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Charon is flecked with a smudgy layer of Pluto's atmosphere

As Pluto's atmosphere becomes an aerosol called tholin, Charon is there to catch a good brunt of the planetary "sneeze."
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NASA / JHUAPL / SWRI

When NASA’s New Horizons spacecraft sent back the first high-resolution images of Pluto and its moon Charon, scientists quickly realized the outer solar system was more active than they’d previously thought.

The first images of Charon revealed a crimson north pole, covered in tholins — chemically complex, tar-like hydrocarbons that are produced when nitrogen and methane ices are exposed to radiation from the sun. Scientists nicknamed the dark area “Mordor” — the seat of evil in “Lord of the Rings”. But where did Charon’s tholin-producing materials come from?

Scientists had theorized that gases leaking from Pluto’s atmosphere were getting trapped on Charon and converted to tholins when its pole faced the sun, but this hypothesis was never modeled quantitatively. Now, a new paper, published Wednesday in the journal Nature, appears to confirm what scientists had guessed: Charon is stealing gases from Pluto.

You could say scientists SouthWest Research Institute (SWRI) and NASA Ames Research Center caught Charon red-handed.

Gas Thief

Just as water evaporates into Earth’s atmosphere, creating clouds and weather, the ices on Pluto’s surface are evaporating into its thin atmosphere. Pluto and Charon orbit close to each other, so gases in Pluto’s atmosphere get pulled by Charon’s gravity and trapped in its polar cap.

Gases like nitrogen and methane are attracted to cold, making Charon’s frigid pole an ideal spot for these chemicals to accumulate.

“The idea is that Pluto is constantly evaporating ice from its atmosphere and leaking out into space,” says Dale Cruikshank, study co-author and astronomer at NASA’s Ames Research Center. “So gases come by and get trapped and if that gas includes methane and nitrogen then it can sit there on Charon and get irradiated and turn into these colorful tholins.”

The extreme axial tilt of Pluto and Charon is largely driving this process. Earth’s axis is tilted 23.5 degrees, accounting for the four seasons. Pluto and Charon, on the other hand, are tilted roughly 119.5 degrees. And because it takes 248 years to travel around the sun, the winters and summers at Pluto are extreme, and last a century.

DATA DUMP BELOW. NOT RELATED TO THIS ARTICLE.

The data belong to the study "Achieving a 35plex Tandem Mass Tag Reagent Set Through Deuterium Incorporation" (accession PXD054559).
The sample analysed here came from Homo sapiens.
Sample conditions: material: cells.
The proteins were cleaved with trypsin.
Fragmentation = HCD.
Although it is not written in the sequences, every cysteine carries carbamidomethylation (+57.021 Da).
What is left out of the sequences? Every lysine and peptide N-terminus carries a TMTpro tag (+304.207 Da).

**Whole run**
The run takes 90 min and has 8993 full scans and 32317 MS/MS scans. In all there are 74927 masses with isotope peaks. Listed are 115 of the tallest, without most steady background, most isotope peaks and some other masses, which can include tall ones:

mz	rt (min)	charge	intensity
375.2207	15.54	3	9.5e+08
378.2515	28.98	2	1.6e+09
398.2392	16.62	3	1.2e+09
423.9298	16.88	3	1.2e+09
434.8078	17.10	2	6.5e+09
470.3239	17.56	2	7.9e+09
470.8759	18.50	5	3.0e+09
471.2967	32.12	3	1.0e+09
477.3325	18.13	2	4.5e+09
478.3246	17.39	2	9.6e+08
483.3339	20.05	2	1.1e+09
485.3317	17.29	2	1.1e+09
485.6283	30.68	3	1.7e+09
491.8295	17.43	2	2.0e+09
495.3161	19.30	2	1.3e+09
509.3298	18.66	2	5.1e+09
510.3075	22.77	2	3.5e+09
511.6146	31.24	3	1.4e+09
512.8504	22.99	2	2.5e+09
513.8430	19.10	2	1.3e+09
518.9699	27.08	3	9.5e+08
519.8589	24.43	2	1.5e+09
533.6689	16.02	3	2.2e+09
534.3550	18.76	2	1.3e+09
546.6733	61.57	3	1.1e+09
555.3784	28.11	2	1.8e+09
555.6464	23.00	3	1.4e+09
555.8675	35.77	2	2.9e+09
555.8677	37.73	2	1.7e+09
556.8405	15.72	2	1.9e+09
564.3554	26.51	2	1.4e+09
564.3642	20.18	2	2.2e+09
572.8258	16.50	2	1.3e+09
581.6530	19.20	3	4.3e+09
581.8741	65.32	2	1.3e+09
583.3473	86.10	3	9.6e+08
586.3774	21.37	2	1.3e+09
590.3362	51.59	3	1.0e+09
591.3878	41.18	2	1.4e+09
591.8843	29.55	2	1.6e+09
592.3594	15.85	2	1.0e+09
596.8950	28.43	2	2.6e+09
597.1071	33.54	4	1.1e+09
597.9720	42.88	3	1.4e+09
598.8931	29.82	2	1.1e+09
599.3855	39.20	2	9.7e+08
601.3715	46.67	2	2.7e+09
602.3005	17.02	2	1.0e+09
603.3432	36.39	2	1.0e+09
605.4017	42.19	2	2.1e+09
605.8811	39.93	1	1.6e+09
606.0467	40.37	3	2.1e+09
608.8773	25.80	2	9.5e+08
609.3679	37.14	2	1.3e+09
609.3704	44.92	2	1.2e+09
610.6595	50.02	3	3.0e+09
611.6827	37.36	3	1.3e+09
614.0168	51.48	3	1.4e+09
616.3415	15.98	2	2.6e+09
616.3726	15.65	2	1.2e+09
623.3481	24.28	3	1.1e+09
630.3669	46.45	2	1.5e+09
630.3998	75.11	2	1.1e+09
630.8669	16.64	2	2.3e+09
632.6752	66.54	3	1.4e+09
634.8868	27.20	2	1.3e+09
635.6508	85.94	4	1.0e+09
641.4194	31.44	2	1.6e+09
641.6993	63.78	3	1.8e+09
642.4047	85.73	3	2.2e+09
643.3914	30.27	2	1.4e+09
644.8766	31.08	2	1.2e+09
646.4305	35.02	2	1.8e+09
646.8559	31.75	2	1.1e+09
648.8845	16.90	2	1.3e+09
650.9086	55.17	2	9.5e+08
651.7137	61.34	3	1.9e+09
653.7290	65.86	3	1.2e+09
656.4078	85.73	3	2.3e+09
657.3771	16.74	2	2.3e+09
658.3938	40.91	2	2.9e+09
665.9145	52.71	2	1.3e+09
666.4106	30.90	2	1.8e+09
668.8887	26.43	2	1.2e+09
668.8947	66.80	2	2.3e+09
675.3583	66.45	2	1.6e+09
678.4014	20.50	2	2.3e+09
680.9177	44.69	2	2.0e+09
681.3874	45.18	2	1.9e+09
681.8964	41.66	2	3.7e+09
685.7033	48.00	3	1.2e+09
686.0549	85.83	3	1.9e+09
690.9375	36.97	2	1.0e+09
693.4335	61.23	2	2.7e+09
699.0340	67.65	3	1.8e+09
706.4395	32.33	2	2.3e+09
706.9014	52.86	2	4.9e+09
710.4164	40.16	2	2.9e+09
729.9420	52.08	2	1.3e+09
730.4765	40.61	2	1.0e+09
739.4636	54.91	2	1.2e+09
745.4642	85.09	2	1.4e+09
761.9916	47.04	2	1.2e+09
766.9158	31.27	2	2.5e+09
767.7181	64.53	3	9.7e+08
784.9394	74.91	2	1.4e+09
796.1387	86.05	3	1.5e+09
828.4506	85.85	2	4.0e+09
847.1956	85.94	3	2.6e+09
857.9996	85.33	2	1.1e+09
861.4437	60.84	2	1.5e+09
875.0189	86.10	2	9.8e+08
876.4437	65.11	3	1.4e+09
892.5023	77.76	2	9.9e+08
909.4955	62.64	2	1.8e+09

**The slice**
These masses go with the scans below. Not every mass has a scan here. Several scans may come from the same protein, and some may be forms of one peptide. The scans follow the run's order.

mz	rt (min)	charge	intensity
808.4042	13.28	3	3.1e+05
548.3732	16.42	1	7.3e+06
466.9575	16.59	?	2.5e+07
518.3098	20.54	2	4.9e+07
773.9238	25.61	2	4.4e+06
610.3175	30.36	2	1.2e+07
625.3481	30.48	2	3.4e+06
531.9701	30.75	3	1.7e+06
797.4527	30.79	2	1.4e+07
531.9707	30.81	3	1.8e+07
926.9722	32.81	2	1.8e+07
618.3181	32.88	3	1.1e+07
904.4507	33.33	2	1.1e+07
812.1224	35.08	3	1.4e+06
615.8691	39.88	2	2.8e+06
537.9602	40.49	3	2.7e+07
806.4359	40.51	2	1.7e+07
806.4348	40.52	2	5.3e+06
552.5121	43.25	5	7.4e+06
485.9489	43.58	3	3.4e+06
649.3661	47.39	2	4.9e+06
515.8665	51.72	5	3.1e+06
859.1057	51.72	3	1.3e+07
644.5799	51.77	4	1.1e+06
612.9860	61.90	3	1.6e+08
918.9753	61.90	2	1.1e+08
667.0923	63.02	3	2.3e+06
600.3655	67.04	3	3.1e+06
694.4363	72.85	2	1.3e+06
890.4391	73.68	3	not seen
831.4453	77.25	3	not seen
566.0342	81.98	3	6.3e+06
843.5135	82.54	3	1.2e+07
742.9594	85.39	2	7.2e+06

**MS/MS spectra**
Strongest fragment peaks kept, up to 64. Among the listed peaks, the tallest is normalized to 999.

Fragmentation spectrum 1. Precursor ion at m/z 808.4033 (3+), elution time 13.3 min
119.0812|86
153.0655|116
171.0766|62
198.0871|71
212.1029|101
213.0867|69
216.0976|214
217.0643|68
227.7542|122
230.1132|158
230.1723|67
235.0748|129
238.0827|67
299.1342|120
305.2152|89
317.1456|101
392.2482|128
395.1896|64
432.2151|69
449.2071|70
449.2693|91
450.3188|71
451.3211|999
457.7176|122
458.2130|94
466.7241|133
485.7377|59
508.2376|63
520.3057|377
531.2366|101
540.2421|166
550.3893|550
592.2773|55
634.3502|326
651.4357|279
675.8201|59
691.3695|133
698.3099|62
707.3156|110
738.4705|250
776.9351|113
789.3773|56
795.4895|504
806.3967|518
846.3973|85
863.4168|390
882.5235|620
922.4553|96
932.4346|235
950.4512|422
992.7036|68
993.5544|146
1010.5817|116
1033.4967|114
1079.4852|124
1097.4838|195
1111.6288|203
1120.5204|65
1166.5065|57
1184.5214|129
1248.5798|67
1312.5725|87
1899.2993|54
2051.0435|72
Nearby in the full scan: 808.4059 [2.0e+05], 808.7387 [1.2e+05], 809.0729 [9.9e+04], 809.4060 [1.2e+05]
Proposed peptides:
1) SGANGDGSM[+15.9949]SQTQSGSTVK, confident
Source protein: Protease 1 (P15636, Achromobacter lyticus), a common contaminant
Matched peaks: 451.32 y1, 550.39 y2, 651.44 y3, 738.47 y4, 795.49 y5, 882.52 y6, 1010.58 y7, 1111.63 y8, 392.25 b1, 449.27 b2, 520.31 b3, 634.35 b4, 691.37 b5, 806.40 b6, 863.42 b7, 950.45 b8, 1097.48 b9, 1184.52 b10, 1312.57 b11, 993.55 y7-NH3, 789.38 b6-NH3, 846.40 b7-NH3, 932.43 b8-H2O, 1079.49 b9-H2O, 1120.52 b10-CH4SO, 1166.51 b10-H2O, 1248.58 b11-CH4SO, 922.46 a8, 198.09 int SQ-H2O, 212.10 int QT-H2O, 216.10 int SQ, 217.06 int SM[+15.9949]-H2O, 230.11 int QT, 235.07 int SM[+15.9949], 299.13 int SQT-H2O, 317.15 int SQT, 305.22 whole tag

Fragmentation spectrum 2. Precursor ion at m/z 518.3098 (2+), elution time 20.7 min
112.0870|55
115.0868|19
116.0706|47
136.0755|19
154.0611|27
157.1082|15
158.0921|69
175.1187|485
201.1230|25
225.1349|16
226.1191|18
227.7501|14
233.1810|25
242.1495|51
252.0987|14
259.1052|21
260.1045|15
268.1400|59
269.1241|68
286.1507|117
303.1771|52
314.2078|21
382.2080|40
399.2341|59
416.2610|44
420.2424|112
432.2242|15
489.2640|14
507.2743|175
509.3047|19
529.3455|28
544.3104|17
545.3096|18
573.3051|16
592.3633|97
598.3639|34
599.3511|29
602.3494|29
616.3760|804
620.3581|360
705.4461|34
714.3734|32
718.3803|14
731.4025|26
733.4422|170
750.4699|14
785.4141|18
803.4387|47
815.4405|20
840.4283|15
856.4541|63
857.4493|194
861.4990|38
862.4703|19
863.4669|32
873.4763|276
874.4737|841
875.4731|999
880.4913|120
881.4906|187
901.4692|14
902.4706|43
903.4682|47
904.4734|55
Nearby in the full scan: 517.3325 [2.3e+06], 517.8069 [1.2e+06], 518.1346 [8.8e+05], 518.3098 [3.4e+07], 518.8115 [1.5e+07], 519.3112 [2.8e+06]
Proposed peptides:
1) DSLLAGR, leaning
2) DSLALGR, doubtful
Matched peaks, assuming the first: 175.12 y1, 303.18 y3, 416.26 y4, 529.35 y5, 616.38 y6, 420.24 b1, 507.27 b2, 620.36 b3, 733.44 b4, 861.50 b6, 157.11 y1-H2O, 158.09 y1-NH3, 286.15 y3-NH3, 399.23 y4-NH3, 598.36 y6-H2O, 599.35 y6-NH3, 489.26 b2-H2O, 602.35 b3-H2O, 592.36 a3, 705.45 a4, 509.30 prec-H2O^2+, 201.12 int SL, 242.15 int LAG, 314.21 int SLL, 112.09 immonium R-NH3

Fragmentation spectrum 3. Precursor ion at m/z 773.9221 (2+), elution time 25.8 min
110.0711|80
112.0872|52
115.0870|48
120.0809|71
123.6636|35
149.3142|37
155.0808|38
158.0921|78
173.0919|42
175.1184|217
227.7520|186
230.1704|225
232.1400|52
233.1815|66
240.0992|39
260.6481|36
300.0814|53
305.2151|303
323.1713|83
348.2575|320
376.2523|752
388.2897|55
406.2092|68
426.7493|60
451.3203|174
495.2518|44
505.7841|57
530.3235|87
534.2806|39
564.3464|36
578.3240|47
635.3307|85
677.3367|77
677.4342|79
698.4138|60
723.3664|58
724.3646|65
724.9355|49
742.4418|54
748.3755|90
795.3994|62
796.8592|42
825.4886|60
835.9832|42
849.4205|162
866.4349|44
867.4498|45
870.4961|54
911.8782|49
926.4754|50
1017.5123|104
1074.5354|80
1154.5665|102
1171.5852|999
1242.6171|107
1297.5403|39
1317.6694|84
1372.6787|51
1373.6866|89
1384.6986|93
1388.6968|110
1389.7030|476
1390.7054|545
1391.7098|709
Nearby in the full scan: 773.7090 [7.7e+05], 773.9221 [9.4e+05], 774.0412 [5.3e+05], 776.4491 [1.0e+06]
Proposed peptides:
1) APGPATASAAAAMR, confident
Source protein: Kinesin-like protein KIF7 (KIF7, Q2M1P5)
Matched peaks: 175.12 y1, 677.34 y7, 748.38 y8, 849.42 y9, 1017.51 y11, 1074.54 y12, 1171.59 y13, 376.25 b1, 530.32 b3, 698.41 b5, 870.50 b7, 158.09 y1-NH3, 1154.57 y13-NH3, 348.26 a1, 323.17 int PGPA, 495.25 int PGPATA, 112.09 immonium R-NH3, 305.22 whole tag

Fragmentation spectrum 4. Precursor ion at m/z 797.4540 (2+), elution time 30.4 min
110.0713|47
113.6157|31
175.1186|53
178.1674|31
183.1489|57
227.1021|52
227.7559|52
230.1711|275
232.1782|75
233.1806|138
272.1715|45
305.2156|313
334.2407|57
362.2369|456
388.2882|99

When the planetary system enters summer, Charon’s poles are blasted by radiation from the sun, causing the trapped methane and nitrogen to sublimate and leave behind a red film.

Tholins for Life!

Tholins aren’t uncommon in our solar system. Saturn’s moon Titan has tholins in its atmosphere. Pluto is also covered in tholins, and scientists expect similar features to be present on other outer solar system objects like Neptune’s moon Triton, and the dwarf planet Eris.

This strange red material is relatively new to science. In 1970, scientists Carl Sagan and Bishun Kare coined the term after publishing a paper about this weird substance they’d created in their Cornell laboratory.

They took gases that were known to exist in our galaxy and irradiated them with ultraviolet light, which yielded a brown sticky residue. Because tholins have such complex chemistry, and are comprised of the most abundant gases in the cosmos, there’s a chance they could be an early indicator of life.

“When tholins are mixed with water, or hydrolyzed, they can create amino acids,” explains Cruikshank. Amino acids are some of the building blocks of life, or at least life as we know it.

New Horizons has given scientists a chance to glimpse into a planetary system almost 5 billion miles away, and it’s delivered interesting material so far.

“What we see is a level of dynamic activity that we never expected — Pluto is small, it’s so far away most people figured that it was frozen over and dead with nothing happening within the last 4 billion years,” says Cruikshank. “But we get there and see that it has active geology, active chemistry and an atmosphere … here we thought it would be boring and dead but it’s exactly the opposite.”

 

This post originally appeared at Discover Magazine.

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